What Are the Differences Between FDs And RDs?

The major difference between Fixed Deposits and Recurring Deposits lies in how they work and the pattern of deposits:

1. FD vs RD Frequency of Deposits:

FD allows you to invest a lump sum amount of money for a fixed term, which can range from a few days to several years. You make a single, one-time deposit at the beginning of the term.

RD allows you to make regular, periodic deposits at fixed intervals, typically on a monthly basis. These deposits are usually smaller and continue over the entire RD term.

2. FD vs RD Deposit Amounts:

In the case of a Fixed Deposit, you deposit a single, larger sum at the start of the FD term.

Whereas you make smaller, regular deposits at predetermined intervals throughout the RD term.

3. FD vs RD Interest Calculation:

Interest is calculated on the entire lump sum amount deposited at the beginning of the term.

In this case, the interest is calculated on each instalment separately as they are deposited.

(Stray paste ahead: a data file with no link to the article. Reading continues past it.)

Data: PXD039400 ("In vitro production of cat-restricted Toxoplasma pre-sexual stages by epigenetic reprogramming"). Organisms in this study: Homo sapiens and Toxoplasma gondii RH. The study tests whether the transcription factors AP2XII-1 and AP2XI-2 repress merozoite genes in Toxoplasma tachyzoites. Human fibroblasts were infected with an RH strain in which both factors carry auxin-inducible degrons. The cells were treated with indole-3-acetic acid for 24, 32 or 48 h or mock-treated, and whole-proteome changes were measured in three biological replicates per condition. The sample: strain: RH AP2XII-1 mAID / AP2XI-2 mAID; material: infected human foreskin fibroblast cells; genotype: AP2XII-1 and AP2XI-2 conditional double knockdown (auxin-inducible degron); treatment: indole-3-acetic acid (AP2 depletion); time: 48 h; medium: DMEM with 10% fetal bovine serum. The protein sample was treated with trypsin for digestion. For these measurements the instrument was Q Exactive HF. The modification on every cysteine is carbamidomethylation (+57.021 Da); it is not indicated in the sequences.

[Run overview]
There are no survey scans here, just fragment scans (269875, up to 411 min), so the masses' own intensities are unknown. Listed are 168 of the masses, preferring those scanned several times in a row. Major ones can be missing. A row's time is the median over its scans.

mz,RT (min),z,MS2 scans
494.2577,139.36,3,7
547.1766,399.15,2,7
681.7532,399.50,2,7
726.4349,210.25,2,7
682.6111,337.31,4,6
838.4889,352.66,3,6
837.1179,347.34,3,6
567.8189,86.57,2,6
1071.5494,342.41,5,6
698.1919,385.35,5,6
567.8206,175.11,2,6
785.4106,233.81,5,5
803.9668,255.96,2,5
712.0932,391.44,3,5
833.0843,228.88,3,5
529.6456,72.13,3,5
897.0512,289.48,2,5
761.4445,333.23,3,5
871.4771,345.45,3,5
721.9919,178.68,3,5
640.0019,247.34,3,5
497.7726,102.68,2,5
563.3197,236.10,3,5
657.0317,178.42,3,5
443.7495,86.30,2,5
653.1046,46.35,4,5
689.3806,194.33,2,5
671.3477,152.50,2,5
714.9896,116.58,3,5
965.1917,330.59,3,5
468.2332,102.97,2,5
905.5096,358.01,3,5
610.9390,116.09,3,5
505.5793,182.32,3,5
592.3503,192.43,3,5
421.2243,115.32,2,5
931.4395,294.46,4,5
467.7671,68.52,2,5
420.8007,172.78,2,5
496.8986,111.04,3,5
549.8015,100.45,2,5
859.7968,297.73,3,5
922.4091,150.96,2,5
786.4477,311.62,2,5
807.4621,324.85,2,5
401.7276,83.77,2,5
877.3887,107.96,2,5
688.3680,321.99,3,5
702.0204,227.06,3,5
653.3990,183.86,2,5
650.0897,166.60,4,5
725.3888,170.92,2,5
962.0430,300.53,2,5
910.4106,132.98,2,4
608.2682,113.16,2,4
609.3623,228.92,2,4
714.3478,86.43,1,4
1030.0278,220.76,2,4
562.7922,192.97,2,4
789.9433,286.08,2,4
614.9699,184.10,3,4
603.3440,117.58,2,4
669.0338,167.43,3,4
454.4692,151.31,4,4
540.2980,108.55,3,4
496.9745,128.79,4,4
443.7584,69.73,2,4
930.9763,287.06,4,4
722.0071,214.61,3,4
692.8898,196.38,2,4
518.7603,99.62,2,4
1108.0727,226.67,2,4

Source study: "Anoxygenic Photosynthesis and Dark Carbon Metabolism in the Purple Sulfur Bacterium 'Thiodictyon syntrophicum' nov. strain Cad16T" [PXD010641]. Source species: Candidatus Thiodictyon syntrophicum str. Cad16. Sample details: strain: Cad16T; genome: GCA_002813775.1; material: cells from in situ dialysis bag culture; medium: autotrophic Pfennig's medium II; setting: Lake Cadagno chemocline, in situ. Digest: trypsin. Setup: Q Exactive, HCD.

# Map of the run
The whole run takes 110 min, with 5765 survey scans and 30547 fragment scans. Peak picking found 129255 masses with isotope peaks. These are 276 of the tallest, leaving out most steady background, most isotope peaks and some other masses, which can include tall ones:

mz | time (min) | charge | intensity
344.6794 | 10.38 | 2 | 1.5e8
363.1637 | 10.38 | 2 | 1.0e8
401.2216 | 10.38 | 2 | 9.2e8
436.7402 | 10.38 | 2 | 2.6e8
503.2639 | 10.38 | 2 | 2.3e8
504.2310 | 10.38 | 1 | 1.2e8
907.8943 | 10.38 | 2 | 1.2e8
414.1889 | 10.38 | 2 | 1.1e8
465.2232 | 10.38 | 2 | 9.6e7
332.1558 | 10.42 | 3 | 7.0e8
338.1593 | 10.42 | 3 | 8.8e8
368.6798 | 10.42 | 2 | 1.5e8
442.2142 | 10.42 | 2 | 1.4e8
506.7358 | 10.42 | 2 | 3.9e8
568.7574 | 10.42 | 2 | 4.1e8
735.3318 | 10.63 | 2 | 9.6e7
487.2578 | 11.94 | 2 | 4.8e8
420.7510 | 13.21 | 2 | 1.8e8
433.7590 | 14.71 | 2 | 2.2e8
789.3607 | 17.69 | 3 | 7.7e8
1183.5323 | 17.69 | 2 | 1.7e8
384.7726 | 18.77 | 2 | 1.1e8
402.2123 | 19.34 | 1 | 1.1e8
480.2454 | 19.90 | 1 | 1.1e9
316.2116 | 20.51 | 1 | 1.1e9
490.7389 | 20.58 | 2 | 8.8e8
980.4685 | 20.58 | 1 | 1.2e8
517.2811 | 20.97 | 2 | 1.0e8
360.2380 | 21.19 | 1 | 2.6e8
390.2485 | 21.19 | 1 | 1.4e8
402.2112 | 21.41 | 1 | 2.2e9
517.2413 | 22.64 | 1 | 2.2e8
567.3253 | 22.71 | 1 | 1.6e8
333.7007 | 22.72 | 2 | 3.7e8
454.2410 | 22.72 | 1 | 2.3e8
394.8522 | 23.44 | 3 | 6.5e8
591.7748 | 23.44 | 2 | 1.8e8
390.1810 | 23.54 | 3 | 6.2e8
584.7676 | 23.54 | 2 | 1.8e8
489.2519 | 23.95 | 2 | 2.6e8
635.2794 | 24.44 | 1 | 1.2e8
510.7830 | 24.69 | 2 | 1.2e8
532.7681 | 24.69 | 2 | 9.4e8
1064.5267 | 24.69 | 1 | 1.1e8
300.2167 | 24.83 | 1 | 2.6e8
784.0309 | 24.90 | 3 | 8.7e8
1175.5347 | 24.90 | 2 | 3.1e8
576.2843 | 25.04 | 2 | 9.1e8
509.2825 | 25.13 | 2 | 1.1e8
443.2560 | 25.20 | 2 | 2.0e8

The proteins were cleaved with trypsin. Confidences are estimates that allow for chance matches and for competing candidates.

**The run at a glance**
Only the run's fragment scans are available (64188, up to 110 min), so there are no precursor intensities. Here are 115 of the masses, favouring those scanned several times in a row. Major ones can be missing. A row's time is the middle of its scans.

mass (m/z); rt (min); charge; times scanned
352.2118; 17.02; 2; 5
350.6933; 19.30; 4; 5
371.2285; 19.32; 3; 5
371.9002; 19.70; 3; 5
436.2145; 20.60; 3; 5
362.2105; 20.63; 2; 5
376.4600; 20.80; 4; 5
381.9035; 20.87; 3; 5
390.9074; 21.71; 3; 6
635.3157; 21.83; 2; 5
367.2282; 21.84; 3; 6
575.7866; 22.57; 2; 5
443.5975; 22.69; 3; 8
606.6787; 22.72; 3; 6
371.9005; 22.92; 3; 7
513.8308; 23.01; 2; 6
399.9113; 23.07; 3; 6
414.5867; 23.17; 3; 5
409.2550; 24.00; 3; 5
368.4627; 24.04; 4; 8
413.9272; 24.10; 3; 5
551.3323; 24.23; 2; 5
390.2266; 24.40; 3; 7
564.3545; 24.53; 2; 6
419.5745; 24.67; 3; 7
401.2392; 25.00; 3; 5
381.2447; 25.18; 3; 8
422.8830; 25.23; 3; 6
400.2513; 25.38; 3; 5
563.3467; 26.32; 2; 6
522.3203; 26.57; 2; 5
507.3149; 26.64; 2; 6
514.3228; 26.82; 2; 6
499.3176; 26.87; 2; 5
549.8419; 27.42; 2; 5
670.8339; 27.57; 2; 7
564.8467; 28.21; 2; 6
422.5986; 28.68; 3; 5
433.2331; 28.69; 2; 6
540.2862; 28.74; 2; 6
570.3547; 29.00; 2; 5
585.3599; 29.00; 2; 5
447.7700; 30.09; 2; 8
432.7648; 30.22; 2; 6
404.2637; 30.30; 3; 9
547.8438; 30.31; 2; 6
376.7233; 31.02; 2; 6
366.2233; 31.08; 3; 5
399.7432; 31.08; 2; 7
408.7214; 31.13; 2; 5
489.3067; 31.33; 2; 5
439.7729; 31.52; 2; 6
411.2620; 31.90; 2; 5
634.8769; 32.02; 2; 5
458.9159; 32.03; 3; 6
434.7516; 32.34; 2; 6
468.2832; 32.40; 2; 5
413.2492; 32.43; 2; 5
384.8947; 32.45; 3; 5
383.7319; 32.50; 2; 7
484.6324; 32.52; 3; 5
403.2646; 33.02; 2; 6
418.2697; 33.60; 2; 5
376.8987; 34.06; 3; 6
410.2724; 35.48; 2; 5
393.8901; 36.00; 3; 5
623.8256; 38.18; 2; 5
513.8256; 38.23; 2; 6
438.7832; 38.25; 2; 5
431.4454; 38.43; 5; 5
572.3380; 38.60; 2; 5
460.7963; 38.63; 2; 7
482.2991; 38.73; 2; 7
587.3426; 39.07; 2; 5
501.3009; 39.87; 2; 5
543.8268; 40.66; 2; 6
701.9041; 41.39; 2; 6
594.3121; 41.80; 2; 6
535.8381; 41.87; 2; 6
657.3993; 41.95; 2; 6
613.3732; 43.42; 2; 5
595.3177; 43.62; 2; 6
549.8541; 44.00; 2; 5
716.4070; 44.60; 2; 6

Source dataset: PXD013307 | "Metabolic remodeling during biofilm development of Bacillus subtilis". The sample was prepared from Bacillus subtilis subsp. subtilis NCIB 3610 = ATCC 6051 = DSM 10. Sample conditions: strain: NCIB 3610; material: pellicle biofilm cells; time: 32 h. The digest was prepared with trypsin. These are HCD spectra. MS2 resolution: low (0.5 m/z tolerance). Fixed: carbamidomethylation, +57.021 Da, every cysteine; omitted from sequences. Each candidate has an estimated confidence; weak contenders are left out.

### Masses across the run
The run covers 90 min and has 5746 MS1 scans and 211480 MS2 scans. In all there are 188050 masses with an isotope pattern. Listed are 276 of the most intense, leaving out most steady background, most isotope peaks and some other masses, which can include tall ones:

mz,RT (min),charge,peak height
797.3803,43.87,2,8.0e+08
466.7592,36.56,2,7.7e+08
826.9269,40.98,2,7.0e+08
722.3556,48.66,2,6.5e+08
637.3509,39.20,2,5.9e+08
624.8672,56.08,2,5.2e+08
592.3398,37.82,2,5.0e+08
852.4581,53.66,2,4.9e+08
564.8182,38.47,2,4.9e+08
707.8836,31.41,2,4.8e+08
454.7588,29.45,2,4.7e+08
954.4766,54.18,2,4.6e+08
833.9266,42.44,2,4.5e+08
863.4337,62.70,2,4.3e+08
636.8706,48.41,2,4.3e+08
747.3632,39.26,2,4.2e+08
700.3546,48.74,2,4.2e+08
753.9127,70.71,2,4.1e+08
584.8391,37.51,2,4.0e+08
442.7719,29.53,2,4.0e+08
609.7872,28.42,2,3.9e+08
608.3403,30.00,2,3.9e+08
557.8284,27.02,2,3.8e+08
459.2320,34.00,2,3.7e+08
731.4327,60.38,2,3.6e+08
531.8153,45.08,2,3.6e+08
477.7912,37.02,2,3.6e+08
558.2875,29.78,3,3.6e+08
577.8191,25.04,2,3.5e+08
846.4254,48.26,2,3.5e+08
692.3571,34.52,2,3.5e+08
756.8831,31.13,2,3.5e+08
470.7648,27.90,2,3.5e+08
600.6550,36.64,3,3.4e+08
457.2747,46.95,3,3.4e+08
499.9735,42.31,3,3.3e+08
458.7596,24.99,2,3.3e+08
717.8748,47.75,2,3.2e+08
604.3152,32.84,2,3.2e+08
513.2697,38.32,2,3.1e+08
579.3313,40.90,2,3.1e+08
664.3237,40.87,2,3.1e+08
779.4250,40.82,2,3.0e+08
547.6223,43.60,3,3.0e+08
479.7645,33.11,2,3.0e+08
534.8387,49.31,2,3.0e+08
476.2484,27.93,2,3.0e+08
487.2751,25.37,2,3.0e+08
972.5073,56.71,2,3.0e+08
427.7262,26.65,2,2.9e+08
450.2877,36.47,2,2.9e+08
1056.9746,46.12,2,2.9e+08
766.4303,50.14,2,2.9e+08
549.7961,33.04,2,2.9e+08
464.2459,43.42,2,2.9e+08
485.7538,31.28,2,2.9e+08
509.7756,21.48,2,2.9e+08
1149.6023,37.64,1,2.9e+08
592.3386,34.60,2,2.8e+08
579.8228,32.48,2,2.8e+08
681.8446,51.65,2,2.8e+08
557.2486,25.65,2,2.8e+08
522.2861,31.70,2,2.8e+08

4. FD vs RD Interest Payment:

In a Fixed Deposit, interest can be paid out either on a monthly or quarterly basis or upon the maturity of the plan.

Conversely, in a Recurring Deposit account, interest is disbursed solely to the account holder at the end of the tenure.

5. FD vs RD Flexibility:

Fixed Deposit offers less flexibility in terms of changing the deposit amount or frequency of deposits once the FD is initiated. However, most banks and NBFCs offer Flexi Fixed Deposits that allow you the liquidity of a Savings Bank Account and the higher returns of a Fixed Deposit.